MILWAUKEE — Advocate Aurora Health and the Wisconsin Women's Business Initiative Corporation (WWBIC)have partnered to help build healthier communities in Wisconsin.
The two organizations completed a $1 million contract in which WWBIC distributes loans to local businesses. This stemmed from Advocate Aurora Health's $50 million commitment to addressing social determinants of health as part of the Healthcare Anchor Network, which includes dozens of health systems across the country.
Reverend Harold Turner received a $100,000 loan from the partnership to purchase The Milwaukee Times, a longstanding Black-owned newspaper.
"It just became an opportunity and I was available at the right place at the right time," Rev. Turner said.
After spending decades serving in the church and working in insurance, Rev. Turner became the newest CEO, owner, and publisher of the weekly paper in late 2021.
"Hopefully, I can make a difference in our community," Rev. Turner said.
The loan will go toward general support and advancing the paper. WWBIC will also offer industry support including educational programming.
"I thought maybe that's a reward from God telling me to keep going. Don't stop," said Rev. Turner.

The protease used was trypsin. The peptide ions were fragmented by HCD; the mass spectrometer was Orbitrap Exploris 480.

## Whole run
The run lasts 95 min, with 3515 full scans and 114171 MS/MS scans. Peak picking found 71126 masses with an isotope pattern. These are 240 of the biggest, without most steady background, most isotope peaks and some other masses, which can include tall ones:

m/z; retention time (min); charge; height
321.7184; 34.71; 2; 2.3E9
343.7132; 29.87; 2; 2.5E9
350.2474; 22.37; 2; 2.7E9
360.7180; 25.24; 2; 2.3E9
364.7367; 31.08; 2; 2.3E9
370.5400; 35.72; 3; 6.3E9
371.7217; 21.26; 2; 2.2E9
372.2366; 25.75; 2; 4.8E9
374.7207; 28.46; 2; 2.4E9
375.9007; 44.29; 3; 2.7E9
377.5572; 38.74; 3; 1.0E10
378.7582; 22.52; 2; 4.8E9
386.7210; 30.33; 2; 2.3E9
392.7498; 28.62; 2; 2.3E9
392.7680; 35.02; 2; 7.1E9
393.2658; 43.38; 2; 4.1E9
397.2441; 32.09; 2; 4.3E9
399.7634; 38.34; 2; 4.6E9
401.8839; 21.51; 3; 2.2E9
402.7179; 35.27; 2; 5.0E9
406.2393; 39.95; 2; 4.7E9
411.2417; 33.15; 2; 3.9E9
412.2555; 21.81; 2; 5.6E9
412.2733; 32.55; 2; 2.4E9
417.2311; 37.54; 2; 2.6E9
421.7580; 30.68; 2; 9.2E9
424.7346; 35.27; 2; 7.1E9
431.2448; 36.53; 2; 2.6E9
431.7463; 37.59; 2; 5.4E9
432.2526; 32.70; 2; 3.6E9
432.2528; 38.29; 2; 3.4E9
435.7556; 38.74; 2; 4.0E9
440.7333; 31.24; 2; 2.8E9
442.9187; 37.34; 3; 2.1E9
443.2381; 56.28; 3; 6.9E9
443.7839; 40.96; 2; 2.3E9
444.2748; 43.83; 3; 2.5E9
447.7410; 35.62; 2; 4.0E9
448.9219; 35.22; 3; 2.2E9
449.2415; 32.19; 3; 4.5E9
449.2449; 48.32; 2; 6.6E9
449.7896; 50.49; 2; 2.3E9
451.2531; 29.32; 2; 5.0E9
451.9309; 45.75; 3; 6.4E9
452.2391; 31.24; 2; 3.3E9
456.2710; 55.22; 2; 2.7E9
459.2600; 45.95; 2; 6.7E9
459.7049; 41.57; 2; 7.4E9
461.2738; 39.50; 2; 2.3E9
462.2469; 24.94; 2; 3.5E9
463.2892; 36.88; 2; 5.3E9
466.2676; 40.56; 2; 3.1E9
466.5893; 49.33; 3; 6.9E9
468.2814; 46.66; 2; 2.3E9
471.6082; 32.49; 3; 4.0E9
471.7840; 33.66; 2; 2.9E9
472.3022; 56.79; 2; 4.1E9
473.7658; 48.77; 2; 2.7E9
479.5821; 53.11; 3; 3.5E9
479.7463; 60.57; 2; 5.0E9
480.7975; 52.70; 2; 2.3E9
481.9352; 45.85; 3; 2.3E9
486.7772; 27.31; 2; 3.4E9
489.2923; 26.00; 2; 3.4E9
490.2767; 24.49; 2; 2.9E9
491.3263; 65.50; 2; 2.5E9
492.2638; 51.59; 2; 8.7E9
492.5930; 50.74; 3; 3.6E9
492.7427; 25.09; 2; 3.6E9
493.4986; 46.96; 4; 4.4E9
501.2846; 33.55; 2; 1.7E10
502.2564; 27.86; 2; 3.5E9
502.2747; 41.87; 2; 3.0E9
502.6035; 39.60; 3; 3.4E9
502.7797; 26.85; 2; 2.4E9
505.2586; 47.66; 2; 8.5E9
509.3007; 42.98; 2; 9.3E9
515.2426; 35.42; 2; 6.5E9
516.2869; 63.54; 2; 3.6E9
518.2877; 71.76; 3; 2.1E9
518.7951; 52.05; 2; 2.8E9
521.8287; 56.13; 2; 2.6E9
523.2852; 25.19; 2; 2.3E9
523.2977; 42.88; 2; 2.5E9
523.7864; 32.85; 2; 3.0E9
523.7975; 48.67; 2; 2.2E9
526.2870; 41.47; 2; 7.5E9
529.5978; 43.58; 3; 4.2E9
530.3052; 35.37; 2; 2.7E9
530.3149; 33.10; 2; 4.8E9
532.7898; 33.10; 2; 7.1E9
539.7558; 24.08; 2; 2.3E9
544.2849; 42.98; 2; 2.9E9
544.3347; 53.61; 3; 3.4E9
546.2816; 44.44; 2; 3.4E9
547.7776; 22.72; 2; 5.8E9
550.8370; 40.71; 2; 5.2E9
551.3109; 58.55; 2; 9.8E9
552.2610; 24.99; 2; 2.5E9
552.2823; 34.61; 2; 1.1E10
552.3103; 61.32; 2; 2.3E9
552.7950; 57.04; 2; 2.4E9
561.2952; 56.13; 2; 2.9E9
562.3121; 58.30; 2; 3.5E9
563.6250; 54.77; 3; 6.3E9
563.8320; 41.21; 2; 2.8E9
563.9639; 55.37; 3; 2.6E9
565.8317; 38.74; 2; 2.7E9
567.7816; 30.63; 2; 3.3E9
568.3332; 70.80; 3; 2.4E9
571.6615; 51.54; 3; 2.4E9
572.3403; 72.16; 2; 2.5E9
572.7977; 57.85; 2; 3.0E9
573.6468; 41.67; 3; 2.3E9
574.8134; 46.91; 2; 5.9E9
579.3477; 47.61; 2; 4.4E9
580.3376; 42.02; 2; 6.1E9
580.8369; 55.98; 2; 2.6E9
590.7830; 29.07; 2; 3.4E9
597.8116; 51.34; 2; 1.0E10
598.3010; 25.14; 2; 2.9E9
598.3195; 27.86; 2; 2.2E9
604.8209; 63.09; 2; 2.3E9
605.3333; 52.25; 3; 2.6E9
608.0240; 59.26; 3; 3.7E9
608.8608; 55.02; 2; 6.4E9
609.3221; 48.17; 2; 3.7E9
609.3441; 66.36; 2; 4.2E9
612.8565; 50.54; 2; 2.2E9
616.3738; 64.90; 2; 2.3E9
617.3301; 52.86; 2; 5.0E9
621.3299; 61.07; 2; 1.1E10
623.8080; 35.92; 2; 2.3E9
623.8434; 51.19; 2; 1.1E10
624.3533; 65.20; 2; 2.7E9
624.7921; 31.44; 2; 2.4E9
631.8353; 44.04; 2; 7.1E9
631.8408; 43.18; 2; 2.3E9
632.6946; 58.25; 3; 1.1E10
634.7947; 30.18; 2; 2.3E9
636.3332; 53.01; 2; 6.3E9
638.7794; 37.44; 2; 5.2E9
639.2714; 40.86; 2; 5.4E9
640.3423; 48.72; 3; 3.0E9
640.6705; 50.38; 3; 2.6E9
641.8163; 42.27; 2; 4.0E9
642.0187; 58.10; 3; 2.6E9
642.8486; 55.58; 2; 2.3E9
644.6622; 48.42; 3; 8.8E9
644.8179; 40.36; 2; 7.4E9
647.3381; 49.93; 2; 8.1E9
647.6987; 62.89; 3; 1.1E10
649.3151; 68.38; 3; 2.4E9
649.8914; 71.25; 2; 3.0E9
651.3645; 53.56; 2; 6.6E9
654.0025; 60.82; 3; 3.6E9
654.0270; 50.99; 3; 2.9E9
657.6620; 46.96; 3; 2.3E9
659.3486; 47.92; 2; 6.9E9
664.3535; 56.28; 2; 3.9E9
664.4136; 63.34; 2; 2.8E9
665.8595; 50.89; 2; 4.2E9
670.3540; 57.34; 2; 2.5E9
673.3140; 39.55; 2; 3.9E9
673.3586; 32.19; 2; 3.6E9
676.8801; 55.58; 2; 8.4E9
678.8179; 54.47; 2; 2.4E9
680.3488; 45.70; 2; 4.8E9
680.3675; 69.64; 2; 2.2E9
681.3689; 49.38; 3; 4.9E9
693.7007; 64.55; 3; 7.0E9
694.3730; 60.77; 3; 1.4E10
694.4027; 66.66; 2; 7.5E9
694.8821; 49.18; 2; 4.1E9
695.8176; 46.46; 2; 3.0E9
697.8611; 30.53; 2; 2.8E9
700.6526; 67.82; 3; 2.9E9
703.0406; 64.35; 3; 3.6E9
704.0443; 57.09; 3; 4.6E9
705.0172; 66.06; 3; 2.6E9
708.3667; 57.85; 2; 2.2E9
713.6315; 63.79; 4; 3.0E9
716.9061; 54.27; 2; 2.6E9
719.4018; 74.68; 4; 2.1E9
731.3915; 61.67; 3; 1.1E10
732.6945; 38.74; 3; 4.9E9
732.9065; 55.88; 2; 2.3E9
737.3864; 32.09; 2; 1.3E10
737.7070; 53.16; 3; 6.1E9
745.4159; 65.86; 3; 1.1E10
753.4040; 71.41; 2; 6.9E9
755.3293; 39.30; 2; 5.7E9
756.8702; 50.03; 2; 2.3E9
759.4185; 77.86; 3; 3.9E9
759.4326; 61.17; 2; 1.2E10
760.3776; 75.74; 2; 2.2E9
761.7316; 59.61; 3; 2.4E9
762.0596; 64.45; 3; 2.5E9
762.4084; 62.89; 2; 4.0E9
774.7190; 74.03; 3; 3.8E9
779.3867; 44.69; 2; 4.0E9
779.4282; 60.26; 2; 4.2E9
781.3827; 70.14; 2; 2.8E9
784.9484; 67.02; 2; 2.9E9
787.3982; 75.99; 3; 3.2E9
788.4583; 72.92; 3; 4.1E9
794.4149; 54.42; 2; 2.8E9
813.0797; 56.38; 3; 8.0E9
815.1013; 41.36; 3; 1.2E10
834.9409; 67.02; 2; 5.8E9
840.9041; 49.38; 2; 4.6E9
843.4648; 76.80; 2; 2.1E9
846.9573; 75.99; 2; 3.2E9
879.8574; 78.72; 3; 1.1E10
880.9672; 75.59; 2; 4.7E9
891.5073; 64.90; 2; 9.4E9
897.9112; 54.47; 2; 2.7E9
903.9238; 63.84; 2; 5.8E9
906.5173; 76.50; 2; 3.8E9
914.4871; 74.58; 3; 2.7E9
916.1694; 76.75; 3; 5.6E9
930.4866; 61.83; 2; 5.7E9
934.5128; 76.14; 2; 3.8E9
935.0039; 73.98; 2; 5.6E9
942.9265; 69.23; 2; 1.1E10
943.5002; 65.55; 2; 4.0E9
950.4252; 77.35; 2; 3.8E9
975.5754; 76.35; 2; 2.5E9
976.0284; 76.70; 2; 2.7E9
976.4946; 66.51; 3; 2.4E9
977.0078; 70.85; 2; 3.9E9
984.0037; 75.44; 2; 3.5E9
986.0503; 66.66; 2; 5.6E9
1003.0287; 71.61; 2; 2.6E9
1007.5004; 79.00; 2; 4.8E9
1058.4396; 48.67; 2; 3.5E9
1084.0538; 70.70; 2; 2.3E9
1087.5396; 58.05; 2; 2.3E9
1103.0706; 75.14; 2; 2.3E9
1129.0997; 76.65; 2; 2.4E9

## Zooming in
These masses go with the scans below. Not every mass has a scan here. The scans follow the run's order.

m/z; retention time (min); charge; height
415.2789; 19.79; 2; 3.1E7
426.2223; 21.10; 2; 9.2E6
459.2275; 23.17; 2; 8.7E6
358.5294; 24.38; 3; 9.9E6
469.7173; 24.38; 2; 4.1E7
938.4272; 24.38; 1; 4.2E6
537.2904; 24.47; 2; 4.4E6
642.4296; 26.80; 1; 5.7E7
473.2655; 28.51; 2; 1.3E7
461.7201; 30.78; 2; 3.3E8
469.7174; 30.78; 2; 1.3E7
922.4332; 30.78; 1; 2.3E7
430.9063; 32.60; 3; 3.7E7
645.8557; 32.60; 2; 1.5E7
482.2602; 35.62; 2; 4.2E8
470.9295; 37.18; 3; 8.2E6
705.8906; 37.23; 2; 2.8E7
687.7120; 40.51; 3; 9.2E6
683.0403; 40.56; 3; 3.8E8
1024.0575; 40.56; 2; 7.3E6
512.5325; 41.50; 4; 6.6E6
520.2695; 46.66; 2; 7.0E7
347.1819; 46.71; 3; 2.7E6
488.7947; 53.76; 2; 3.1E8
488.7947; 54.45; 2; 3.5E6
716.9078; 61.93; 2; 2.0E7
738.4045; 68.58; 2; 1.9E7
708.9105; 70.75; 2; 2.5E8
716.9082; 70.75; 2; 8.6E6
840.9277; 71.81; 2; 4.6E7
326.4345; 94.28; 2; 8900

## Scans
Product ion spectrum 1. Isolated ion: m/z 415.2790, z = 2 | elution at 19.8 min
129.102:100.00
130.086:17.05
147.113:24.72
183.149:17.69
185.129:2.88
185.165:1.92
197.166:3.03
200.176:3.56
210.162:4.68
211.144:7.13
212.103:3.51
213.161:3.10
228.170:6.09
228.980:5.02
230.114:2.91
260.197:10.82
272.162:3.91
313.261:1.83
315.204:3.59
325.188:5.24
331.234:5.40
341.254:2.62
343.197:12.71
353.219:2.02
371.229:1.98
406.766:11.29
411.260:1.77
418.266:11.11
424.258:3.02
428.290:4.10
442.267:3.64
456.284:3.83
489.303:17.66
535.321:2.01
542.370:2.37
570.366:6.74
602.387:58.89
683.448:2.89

"This is a long-standing significant community newspaper in Milwaukee that would be sorely missed if it did not succeed," said Wendy Baumann, president and chief visionary officer for WWBIC.
Since January 2021, the partnership, along with other pooled funding sources, has supported 21 business loans.
The combined effort addresses economic and social challenges to health while leveling the playing field for people who face increased barriers to running a small business.
"I've heard the term used, your wealth is equal to your health outcomes," said Vincent Lyles, systems vice president community relations for Advocate Aurora Health.
"Part of the work here is to again expand access to financial resources that in turn, will create better opportunities for people that in turn, will lead to better health outcomes," Lyles said.
Looking ahead, Rev. Turner wants to hire more staff, update their equipment, and reach more people across the community.
"That's the only way that we're gonna make a difference is inform the community," Rev. Turner said.